The first page summarizes Chavez's reason for his passion to right society's wrongs, especially toward farm laborers: "[C]havez and others who helped put food on Americans' tables often had no tables of their own, no real homes." Cesar was born March 31, 1927. After his family lost their farm during the Depression and were forced to move constantly as migrant farm workers, Cesar attended sixty-five elementary schools. In 1942 his father was hurt in an auto accident and Cesar dropped out of school to work. As a sailor during World War II he was arrested for sitting in the section of a movie theater reserved for whites. After the war, through the Community Service Organization, he met activist Fred Ross, who felt all people, including the poor, should have power. With Ross's mentoring, Chavez embarked on a life of advocacy. The injustices Chavez felt and his way of dealing with them through sit-ins, church meetings, marches, boycotts, and fasts are described. After his death he was awarded the Presidential Medal of Freedom, the nation's highest civilian honor, which President Clinton presented to Chavez's wife Helen in 1994. Illustrations echo bright, rich colors and folk art style of well-known Mexican artists. A welcome addition to a library about a Chicano activist whose contributions to social justice are highly significant. Ilan Stavans's Cesar Chavez: A Photographic Essay would be an excellent companion book. Backmatter includes timeline of Chavez's life, citations for quotes, bibliography, and recommended websites. Reviewer: Mary Bowman-Kruhm, Ed.D.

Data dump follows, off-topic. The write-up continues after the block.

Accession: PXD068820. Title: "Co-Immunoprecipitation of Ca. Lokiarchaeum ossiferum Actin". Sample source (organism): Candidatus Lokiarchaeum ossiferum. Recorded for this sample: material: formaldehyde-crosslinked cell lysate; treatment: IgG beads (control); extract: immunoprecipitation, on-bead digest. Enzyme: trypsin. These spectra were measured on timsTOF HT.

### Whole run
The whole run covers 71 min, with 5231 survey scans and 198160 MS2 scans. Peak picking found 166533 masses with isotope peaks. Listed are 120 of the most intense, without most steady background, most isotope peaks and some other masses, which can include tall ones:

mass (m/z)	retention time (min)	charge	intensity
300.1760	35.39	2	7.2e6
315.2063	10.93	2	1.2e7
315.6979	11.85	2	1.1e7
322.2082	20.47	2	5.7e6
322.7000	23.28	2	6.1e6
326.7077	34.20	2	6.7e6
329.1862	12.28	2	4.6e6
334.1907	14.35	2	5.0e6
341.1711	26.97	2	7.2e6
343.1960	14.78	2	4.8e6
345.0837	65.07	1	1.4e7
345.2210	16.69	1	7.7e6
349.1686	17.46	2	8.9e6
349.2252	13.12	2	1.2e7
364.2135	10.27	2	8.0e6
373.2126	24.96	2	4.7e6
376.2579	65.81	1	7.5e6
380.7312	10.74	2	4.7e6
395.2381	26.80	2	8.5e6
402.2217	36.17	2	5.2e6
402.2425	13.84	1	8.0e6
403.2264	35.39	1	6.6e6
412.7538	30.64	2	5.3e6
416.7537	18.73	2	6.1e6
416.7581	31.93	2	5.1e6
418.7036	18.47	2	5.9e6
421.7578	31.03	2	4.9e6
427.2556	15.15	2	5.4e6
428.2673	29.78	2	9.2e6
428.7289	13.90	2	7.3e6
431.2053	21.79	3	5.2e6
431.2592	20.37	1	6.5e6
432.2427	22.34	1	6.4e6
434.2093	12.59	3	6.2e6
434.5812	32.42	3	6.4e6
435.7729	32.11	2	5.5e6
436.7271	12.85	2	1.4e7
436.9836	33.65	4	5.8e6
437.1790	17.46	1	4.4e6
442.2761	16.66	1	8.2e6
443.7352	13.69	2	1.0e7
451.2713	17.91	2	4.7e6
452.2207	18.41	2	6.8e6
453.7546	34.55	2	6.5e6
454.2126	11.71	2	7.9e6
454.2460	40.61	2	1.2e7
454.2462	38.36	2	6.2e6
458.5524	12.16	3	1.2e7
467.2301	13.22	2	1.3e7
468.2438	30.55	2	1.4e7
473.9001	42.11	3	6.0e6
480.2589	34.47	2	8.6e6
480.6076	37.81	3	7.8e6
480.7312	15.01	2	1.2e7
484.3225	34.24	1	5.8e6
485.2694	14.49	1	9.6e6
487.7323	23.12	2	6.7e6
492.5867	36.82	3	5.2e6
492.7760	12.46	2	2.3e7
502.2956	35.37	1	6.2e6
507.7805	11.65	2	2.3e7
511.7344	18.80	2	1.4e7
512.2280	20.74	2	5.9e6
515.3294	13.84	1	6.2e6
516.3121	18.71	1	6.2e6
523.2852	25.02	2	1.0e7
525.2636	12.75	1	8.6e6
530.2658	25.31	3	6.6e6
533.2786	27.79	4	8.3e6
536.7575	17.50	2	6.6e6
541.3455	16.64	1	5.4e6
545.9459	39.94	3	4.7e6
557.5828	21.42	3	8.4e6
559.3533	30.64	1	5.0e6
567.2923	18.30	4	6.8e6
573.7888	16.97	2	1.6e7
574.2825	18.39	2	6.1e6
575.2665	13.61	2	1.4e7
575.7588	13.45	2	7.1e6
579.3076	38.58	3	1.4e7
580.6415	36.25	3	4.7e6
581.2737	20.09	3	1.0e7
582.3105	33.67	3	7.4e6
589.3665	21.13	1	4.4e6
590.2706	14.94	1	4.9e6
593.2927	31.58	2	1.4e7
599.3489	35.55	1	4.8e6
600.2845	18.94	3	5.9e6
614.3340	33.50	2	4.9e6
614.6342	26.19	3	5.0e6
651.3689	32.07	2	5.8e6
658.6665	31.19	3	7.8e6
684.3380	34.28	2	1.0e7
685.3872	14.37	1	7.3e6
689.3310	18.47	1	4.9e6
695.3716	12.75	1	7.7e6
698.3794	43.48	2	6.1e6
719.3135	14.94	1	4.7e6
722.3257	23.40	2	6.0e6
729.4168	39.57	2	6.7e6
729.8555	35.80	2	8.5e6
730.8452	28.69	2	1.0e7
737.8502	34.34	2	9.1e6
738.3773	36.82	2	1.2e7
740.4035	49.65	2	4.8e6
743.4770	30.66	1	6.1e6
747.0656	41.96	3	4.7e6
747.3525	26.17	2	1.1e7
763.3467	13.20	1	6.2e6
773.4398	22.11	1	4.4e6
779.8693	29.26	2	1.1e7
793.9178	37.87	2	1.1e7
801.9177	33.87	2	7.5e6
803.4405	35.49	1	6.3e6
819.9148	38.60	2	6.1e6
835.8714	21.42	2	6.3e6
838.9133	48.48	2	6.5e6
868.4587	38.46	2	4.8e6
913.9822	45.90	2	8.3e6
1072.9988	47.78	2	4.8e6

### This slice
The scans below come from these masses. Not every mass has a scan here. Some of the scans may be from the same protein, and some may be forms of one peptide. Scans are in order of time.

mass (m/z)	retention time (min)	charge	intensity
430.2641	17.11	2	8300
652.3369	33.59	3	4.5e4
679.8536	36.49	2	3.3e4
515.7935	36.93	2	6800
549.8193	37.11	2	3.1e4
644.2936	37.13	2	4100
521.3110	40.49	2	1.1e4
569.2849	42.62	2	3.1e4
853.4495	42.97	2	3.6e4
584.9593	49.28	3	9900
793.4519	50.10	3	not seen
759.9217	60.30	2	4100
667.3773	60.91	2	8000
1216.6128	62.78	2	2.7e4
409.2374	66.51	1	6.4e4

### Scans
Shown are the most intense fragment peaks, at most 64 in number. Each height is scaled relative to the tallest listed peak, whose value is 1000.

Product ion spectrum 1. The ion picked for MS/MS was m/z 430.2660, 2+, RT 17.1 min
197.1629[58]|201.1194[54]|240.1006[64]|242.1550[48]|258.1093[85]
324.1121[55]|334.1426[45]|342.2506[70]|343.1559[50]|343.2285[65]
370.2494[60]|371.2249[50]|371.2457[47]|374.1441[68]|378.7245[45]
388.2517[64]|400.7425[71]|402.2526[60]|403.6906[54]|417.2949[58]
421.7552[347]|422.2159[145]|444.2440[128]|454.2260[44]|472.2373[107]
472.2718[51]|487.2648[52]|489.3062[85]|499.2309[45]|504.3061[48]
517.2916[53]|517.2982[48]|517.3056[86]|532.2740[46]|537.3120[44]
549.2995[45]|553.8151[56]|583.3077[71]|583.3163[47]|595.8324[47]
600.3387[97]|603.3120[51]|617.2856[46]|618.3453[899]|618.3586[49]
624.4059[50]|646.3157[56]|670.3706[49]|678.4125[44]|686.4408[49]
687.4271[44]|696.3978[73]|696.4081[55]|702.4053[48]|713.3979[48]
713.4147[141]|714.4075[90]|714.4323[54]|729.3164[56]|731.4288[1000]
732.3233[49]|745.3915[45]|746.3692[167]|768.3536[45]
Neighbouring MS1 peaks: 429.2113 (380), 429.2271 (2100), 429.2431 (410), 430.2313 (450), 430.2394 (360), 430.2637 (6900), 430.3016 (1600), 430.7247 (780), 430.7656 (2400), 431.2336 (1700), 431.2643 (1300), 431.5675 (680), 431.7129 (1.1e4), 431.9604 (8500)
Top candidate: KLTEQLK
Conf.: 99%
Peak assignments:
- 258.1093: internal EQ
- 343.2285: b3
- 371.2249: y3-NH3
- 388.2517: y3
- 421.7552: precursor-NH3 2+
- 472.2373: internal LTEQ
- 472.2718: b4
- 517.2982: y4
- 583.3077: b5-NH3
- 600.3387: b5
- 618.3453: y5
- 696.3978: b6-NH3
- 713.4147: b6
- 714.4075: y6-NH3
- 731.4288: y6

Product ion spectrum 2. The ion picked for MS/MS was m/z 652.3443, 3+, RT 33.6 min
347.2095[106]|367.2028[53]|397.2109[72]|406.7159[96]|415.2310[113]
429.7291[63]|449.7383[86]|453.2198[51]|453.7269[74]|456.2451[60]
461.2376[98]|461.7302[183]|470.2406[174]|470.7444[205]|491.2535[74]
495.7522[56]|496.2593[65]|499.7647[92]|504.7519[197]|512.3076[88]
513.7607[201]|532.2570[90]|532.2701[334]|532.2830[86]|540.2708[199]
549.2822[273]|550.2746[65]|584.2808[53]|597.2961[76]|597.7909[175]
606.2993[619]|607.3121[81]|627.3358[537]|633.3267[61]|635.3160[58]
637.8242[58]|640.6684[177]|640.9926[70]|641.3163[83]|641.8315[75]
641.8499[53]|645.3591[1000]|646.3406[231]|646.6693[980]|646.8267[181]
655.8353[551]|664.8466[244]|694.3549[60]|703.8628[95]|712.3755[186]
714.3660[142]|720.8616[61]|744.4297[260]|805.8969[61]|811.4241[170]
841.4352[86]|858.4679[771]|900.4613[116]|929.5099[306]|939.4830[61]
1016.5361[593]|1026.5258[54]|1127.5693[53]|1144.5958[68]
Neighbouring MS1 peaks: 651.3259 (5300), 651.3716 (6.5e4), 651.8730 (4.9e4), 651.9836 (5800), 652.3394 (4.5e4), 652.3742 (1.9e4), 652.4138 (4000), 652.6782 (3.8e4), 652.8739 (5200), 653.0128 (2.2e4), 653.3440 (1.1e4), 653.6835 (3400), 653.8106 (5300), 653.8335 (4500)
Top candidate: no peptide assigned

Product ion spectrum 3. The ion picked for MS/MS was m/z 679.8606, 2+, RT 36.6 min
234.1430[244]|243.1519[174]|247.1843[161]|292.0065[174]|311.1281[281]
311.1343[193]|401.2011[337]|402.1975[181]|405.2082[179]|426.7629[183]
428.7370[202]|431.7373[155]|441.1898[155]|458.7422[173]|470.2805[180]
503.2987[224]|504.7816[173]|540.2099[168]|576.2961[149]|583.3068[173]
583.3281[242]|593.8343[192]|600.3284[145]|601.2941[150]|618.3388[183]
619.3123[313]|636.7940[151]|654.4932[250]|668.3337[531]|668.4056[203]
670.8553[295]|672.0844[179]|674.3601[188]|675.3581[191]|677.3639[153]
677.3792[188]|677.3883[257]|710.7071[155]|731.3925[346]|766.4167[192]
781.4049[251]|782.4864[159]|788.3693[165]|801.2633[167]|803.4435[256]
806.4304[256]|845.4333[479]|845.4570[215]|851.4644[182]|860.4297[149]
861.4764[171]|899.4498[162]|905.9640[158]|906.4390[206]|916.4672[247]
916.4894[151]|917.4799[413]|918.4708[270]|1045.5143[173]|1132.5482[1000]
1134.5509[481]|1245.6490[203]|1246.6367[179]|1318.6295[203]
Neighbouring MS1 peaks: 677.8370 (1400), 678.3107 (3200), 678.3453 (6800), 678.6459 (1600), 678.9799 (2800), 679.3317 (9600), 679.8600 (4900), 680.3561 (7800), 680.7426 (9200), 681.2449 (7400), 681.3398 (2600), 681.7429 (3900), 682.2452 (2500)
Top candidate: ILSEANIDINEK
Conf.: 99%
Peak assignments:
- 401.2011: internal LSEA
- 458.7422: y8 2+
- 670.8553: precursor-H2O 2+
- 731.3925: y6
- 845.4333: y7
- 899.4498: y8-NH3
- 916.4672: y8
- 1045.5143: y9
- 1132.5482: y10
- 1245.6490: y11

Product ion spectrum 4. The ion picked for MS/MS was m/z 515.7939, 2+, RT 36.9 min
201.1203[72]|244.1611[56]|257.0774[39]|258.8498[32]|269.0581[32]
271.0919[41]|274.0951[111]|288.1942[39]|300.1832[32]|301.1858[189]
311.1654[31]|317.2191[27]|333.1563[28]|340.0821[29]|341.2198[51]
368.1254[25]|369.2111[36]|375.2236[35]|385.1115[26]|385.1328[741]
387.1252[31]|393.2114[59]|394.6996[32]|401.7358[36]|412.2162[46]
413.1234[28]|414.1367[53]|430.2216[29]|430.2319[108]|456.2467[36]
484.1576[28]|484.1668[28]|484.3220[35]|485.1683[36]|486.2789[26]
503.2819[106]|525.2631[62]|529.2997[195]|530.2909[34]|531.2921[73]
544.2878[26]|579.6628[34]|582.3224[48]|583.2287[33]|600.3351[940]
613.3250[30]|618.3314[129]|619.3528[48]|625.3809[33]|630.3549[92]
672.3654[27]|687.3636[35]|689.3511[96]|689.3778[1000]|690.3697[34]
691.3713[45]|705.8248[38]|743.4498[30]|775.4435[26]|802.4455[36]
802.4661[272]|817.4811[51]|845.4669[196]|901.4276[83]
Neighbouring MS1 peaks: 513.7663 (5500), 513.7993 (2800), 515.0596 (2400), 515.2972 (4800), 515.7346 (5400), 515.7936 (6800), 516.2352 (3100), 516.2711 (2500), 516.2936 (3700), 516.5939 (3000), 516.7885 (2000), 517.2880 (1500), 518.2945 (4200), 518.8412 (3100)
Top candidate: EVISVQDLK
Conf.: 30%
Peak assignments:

School Library Journal
Gr 2–4—Adler and his son, Michael, have collaborated to produce another respectable addition to the biography series the senior Adler began years ago. Those owning Kathleen Krull's Harvesting Hope: The Story of Cesar Chavez (Harcourt, 2003), a standout biography of Chavez for this age group, will still want to consider this title because of its slightly different bent. While Krull emphasizes Chavez's younger years that inspired him to become an activist and focuses on the 1965 grape pickers boycott and the 300-mile march that resulted in the first farm workers' contract, the Adlers' book includes those events, but provides a more linear approach. It covers Chavez's life from birth to death, providing important facts, such as the posthumous award of the Congressional Medal of Freedom, not mentioned in Krull's title. Olofsdotter's lively, earth-toned illustrations extend the text.—Grace Oliff, Ann Blanche Smith School, Hillsdale, NJ